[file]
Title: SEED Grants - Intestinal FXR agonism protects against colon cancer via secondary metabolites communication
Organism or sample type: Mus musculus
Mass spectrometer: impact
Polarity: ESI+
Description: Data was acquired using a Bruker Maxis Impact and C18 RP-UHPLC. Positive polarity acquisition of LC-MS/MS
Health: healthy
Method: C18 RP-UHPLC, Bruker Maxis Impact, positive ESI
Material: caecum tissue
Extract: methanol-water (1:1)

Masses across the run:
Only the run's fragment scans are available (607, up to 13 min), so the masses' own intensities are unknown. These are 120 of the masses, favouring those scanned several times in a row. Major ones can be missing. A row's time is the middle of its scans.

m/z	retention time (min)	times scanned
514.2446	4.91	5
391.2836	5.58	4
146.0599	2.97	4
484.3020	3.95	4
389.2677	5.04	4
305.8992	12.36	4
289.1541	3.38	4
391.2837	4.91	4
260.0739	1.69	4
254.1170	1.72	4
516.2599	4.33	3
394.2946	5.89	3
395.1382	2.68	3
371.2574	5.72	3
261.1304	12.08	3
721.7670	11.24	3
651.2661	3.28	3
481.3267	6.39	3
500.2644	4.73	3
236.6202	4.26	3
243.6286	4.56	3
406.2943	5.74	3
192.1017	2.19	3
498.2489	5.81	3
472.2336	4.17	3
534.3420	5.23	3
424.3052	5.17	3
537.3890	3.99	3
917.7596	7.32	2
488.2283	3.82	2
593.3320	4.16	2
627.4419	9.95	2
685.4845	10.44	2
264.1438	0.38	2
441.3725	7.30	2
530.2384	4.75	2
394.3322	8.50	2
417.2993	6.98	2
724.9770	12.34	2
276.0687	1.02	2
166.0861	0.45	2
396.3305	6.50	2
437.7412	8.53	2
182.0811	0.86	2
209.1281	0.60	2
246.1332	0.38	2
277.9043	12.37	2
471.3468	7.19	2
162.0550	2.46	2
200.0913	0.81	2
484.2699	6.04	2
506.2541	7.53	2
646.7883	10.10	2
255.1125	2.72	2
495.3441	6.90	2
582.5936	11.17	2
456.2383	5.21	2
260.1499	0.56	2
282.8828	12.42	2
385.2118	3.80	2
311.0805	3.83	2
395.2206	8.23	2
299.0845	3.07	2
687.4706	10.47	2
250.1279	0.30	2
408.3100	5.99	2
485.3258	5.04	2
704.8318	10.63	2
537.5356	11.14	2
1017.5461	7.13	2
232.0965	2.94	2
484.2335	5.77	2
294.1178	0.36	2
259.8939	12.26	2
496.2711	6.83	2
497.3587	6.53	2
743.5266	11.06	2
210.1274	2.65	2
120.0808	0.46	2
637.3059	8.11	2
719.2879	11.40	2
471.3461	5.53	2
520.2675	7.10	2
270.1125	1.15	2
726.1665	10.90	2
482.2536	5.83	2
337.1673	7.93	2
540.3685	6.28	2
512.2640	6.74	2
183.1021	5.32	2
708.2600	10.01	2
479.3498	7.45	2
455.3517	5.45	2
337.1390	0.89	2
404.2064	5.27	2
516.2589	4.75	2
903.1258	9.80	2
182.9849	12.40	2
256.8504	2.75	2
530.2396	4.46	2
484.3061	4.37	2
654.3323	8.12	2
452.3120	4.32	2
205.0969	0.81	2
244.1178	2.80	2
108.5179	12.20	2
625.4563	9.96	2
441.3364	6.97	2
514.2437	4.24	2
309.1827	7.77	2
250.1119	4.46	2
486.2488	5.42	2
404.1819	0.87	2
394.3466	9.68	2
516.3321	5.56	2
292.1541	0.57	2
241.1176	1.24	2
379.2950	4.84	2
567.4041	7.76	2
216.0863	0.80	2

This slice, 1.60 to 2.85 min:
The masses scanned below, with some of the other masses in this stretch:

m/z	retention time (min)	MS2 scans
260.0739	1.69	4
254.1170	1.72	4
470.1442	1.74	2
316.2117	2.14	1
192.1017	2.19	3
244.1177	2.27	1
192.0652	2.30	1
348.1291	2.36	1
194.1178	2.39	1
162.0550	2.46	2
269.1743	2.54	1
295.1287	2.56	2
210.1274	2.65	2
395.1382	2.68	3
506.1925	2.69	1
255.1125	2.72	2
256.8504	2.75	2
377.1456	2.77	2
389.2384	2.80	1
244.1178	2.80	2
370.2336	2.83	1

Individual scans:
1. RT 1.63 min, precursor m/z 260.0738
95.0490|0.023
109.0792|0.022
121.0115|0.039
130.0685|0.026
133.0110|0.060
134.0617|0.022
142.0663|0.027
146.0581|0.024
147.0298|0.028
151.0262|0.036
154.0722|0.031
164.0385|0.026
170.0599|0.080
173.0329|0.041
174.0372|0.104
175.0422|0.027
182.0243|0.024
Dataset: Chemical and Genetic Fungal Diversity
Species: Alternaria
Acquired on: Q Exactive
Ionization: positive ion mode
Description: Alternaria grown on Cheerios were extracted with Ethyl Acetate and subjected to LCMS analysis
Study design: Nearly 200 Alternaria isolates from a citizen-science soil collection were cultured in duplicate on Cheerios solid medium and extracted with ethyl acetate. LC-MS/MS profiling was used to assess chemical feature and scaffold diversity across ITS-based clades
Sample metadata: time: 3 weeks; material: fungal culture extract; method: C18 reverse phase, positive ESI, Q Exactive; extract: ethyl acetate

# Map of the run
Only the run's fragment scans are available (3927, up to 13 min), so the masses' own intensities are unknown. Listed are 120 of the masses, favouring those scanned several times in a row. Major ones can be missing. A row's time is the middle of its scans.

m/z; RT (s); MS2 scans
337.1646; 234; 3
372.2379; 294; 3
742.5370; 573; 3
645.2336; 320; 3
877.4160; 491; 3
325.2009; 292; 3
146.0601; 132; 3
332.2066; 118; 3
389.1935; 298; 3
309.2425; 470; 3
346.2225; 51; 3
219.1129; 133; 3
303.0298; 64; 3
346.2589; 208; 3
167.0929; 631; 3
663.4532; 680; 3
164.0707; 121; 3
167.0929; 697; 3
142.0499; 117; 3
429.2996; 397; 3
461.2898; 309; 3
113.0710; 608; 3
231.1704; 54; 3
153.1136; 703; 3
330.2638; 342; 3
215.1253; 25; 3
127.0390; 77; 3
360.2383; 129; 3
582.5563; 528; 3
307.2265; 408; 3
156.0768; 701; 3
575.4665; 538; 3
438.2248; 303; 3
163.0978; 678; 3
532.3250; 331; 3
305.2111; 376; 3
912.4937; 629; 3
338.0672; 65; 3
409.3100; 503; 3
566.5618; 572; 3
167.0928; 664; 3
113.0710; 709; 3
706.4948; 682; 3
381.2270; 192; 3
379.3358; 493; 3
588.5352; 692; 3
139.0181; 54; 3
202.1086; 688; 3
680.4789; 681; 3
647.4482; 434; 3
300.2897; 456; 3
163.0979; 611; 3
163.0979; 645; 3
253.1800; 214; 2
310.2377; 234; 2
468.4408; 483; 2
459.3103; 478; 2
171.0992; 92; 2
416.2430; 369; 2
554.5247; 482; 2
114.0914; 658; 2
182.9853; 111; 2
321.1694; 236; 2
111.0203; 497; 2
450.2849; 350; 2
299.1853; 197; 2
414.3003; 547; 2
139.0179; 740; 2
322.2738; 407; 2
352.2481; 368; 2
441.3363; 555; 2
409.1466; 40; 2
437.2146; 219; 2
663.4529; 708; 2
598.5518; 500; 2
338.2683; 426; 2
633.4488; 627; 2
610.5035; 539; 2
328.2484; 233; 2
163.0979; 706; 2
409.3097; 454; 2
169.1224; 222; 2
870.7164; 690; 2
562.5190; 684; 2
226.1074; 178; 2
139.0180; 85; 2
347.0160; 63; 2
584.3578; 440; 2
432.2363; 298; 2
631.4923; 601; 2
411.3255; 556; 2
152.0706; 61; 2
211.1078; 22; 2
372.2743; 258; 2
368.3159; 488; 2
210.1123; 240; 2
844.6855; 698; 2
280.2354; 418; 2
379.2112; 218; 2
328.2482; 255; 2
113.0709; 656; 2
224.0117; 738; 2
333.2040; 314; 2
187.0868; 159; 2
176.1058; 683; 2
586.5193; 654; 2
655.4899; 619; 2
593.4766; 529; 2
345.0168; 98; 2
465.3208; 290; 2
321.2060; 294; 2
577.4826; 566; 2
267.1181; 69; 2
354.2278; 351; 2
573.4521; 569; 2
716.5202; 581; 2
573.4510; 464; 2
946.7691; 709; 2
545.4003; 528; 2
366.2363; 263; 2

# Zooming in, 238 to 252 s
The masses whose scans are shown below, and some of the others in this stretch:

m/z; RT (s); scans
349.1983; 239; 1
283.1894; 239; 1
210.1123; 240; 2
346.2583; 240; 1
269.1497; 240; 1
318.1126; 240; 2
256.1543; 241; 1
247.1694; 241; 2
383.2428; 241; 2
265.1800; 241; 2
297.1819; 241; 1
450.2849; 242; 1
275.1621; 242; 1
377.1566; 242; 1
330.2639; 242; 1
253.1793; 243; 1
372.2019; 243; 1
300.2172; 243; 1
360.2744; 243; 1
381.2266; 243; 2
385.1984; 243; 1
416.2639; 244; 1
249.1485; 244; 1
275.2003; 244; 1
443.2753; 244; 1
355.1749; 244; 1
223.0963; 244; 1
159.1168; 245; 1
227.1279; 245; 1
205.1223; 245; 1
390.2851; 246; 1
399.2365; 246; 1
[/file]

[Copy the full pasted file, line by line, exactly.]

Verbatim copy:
Title: SEED Grants - Intestinal FXR agonism protects against colon cancer via secondary metabolites communication
Organism or sample type: Mus musculus
Mass spectrometer: impact
Polarity: ESI+
Description: Data was acquired using a Bruker Maxis Impact and C18 RP-UHPLC. Positive polarity acquisition of LC-MS/MS
Health: healthy
Method: C18 RP-UHPLC, Bruker Maxis Impact, positive ESI
Material: caecum tissue
Extract: methanol-water (1:1)

Masses across the run:
Only the run's fragment scans are available (607, up to 13 min), so the masses' own intensities are unknown. These are 120 of the masses, favouring those scanned several times in a row. Major ones can be missing. A row's time is the middle of its scans.

m/z	retention time (min)	times scanned
514.2446	4.91	5
391.2836	5.58	4
146.0599	2.97	4
484.3020	3.95	4
389.2677	5.04	4
305.8992	12.36	4
289.1541	3.38	4
391.2837	4.91	4
260.0739	1.69	4
254.1170	1.72	4
516.2599	4.33	3
394.2946	5.89	3
395.1382	2.68	3
371.2574	5.72	3
261.1304	12.08	3
721.7670	11.24	3
651.2661	3.28	3
481.3267	6.39	3
500.2644	4.73	3
236.6202	4.26	3
243.6286	4.56	3
406.2943	5.74	3
192.1017	2.19	3
498.2489	5.81	3
472.2336	4.17	3
534.3420	5.23	3
424.3052	5.17	3
537.3890	3.99	3
917.7596	7.32	2
488.2283	3.82	2
593.3320	4.16	2
627.4419	9.95	2
685.4845	10.44	2
264.1438	0.38	2
441.3725	7.30	2
530.2384	4.75	2
394.3322	8.50	2
417.2993	6.98	2
724.9770	12.34	2
276.0687	1.02	2
166.0861	0.45	2
396.3305	6.50	2
437.7412	8.53	2
182.0811	0.86	2
209.1281	0.60	2
246.1332	0.38	2
277.9043	12.37	2
471.3468	7.19	2
162.0550	2.46	2
200.0913	0.81	2
484.2699	6.04	2
506.2541	7.53	2
646.7883	10.10	2
255.1125	2.72	2
495.3441	6.90	2
582.5936	11.17	2
456.2383	5.21	2
260.1499	0.56	2
282.8828	12.42	2
385.2118	3.80	2
311.0805	3.83	2
395.2206	8.23	2
299.0845	3.07	2
687.4706	10.47	2
250.1279	0.30	2
408.3100	5.99	2
485.3258	5.04	2
704.8318	10.63	2
537.5356	11.14	2
1017.5461	7.13	2
232.0965	2.94	2
484.2335	5.77	2
294.1178	0.36	2
259.8939	12.26	2
496.2711	6.83	2
497.3587	6.53	2
743.5266	11.06	2
210.1274	2.65	2
120.0808	0.46	2
637.3059	8.11	2
719.2879	11.40	2
471.3461	5.53	2
520.2675	7.10	2
270.1125	1.15	2
726.1665	10.90	2
482.2536	5.83	2
337.1673	7.93	2
540.3685	6.28	2
512.2640	6.74	2
183.1021	5.32	2
708.2600	10.01	2
479.3498	7.45	2
455.3517	5.45	2
337.1390	0.89	2
404.2064	5.27	2
516.2589	4.75	2
903.1258	9.80	2
182.9849	12.40	2
256.8504	2.75	2
530.2396	4.46	2
484.3061	4.37	2
654.3323	8.12	2
452.3120	4.32	2
205.0969	0.81	2
244.1178	2.80	2
108.5179	12.20	2
625.4563	9.96	2
441.3364	6.97	2
514.2437	4.24	2
309.1827	7.77	2
250.1119	4.46	2
486.2488	5.42	2
404.1819	0.87	2
394.3466	9.68	2
516.3321	5.56	2
292.1541	0.57	2
241.1176	1.24	2
379.2950	4.84	2
567.4041	7.76	2
216.0863	0.80	2

This slice, 1.60 to 2.85 min:
The masses scanned below, with some of the other masses in this stretch:

m/z	retention time (min)	MS2 scans
260.0739	1.69	4
254.1170	1.72	4
470.1442	1.74	2
316.2117	2.14	1
192.1017	2.19	3
244.1177	2.27	1
192.0652	2.30	1
348.1291	2.36	1
194.1178	2.39	1
162.0550	2.46	2
269.1743	2.54	1
295.1287	2.56	2
210.1274	2.65	2
395.1382	2.68	3
506.1925	2.69	1
255.1125	2.72	2
256.8504	2.75	2
377.1456	2.77	2
389.2384	2.80	1
244.1178	2.80	2
370.2336	2.83	1

Individual scans:
1. RT 1.63 min, precursor m/z 260.0738
95.0490|0.023
109.0792|0.022
121.0115|0.039
130.0685|0.026
133.0110|0.060
134.0617|0.022
142.0663|0.027
146.0581|0.024
147.0298|0.028
151.0262|0.036
154.0722|0.031
164.0385|0.026
170.0599|0.080
173.0329|0.041
174.0372|0.104
175.0422|0.027
182.0243|0.024
Dataset: Chemical and Genetic Fungal Diversity
Species: Alternaria
Acquired on: Q Exactive
Ionization: positive ion mode
Description: Alternaria grown on Cheerios were extracted with Ethyl Acetate and subjected to LCMS analysis
Study design: Nearly 200 Alternaria isolates from a citizen-science soil collection were cultured in duplicate on Cheerios solid medium and extracted with ethyl acetate. LC-MS/MS profiling was used to assess chemical feature and scaffold diversity across ITS-based clades
Sample metadata: time: 3 weeks; material: fungal culture extract; method: C18 reverse phase, positive ESI, Q Exactive; extract: ethyl acetate

# Map of the run
Only the run's fragment scans are available (3927, up to 13 min), so the masses' own intensities are unknown. Listed are 120 of the masses, favouring those scanned several times in a row. Major ones can be missing. A row's time is the middle of its scans.

m/z; RT (s); MS2 scans
337.1646; 234; 3
372.2379; 294; 3
742.5370; 573; 3
645.2336; 320; 3
877.4160; 491; 3
325.2009; 292; 3
146.0601; 132; 3
332.2066; 118; 3
389.1935; 298; 3
309.2425; 470; 3
346.2225; 51; 3
219.1129; 133; 3
303.0298; 64; 3
346.2589; 208; 3
167.0929; 631; 3
663.4532; 680; 3
164.0707; 121; 3
167.0929; 697; 3
142.0499; 117; 3
429.2996; 397; 3
461.2898; 309; 3
113.0710; 608; 3
231.1704; 54; 3
153.1136; 703; 3
330.2638; 342; 3
215.1253; 25; 3
127.0390; 77; 3
360.2383; 129; 3
582.5563; 528; 3
307.2265; 408; 3
156.0768; 701; 3
575.4665; 538; 3
438.2248; 303; 3
163.0978; 678; 3
532.3250; 331; 3
305.2111; 376; 3
912.4937; 629; 3
338.0672; 65; 3
409.3100; 503; 3
566.5618; 572; 3
167.0928; 664; 3
113.0710; 709; 3
706.4948; 682; 3
381.2270; 192; 3
379.3358; 493; 3
588.5352; 692; 3
139.0181; 54; 3
202.1086; 688; 3
680.4789; 681; 3
647.4482; 434; 3
300.2897; 456; 3
163.0979; 611; 3
163.0979; 645; 3
253.1800; 214; 2
310.2377; 234; 2
468.4408; 483; 2
459.3103; 478; 2
171.0992; 92; 2
416.2430; 369; 2
554.5247; 482; 2
114.0914; 658; 2
182.9853; 111; 2
321.1694; 236; 2
111.0203; 497; 2
450.2849; 350; 2
299.1853; 197; 2
414.3003; 547; 2
139.0179; 740; 2
322.2738; 407; 2
352.2481; 368; 2
441.3363; 555; 2
409.1466; 40; 2
437.2146; 219; 2
663.4529; 708; 2
598.5518; 500; 2
338.2683; 426; 2
633.4488; 627; 2
610.5035; 539; 2
328.2484; 233; 2
163.0979; 706; 2
409.3097; 454; 2
169.1224; 222; 2
870.7164; 690; 2
562.5190; 684; 2
226.1074; 178; 2
139.0180; 85; 2
347.0160; 63; 2
584.3578; 440; 2
432.2363; 298; 2
631.4923; 601; 2
411.3255; 556; 2
152.0706; 61; 2
211.1078; 22; 2
372.2743; 258; 2
368.3159; 488; 2
210.1123; 240; 2
844.6855; 698; 2
280.2354; 418; 2
379.2112; 218; 2
328.2482; 255; 2
113.0709; 656; 2
224.0117; 738; 2
333.2040; 314; 2
187.0868; 159; 2
176.1058; 683; 2
586.5193; 654; 2
655.4899; 619; 2
593.4766; 529; 2
345.0168; 98; 2
465.3208; 290; 2
321.2060; 294; 2
577.4826; 566; 2
267.1181; 69; 2
354.2278; 351; 2
573.4521; 569; 2
716.5202; 581; 2
573.4510; 464; 2
946.7691; 709; 2
545.4003; 528; 2
366.2363; 263; 2

# Zooming in, 238 to 252 s
The masses whose scans are shown below, and some of the others in this stretch:

m/z; RT (s); scans
349.1983; 239; 1
283.1894; 239; 1
210.1123; 240; 2
346.2583; 240; 1
269.1497; 240; 1
318.1126; 240; 2
256.1543; 241; 1
247.1694; 241; 2
383.2428; 241; 2
265.1800; 241; 2
297.1819; 241; 1
450.2849; 242; 1
275.1621; 242; 1
377.1566; 242; 1
330.2639; 242; 1
253.1793; 243; 1
372.2019; 243; 1
300.2172; 243; 1
360.2744; 243; 1
381.2266; 243; 2
385.1984; 243; 1
416.2639; 244; 1
249.1485; 244; 1
275.2003; 244; 1
443.2753; 244; 1
355.1749; 244; 1
223.0963; 244; 1
159.1168; 245; 1
227.1279; 245; 1
205.1223; 245; 1
390.2851; 246; 1
399.2365; 246; 1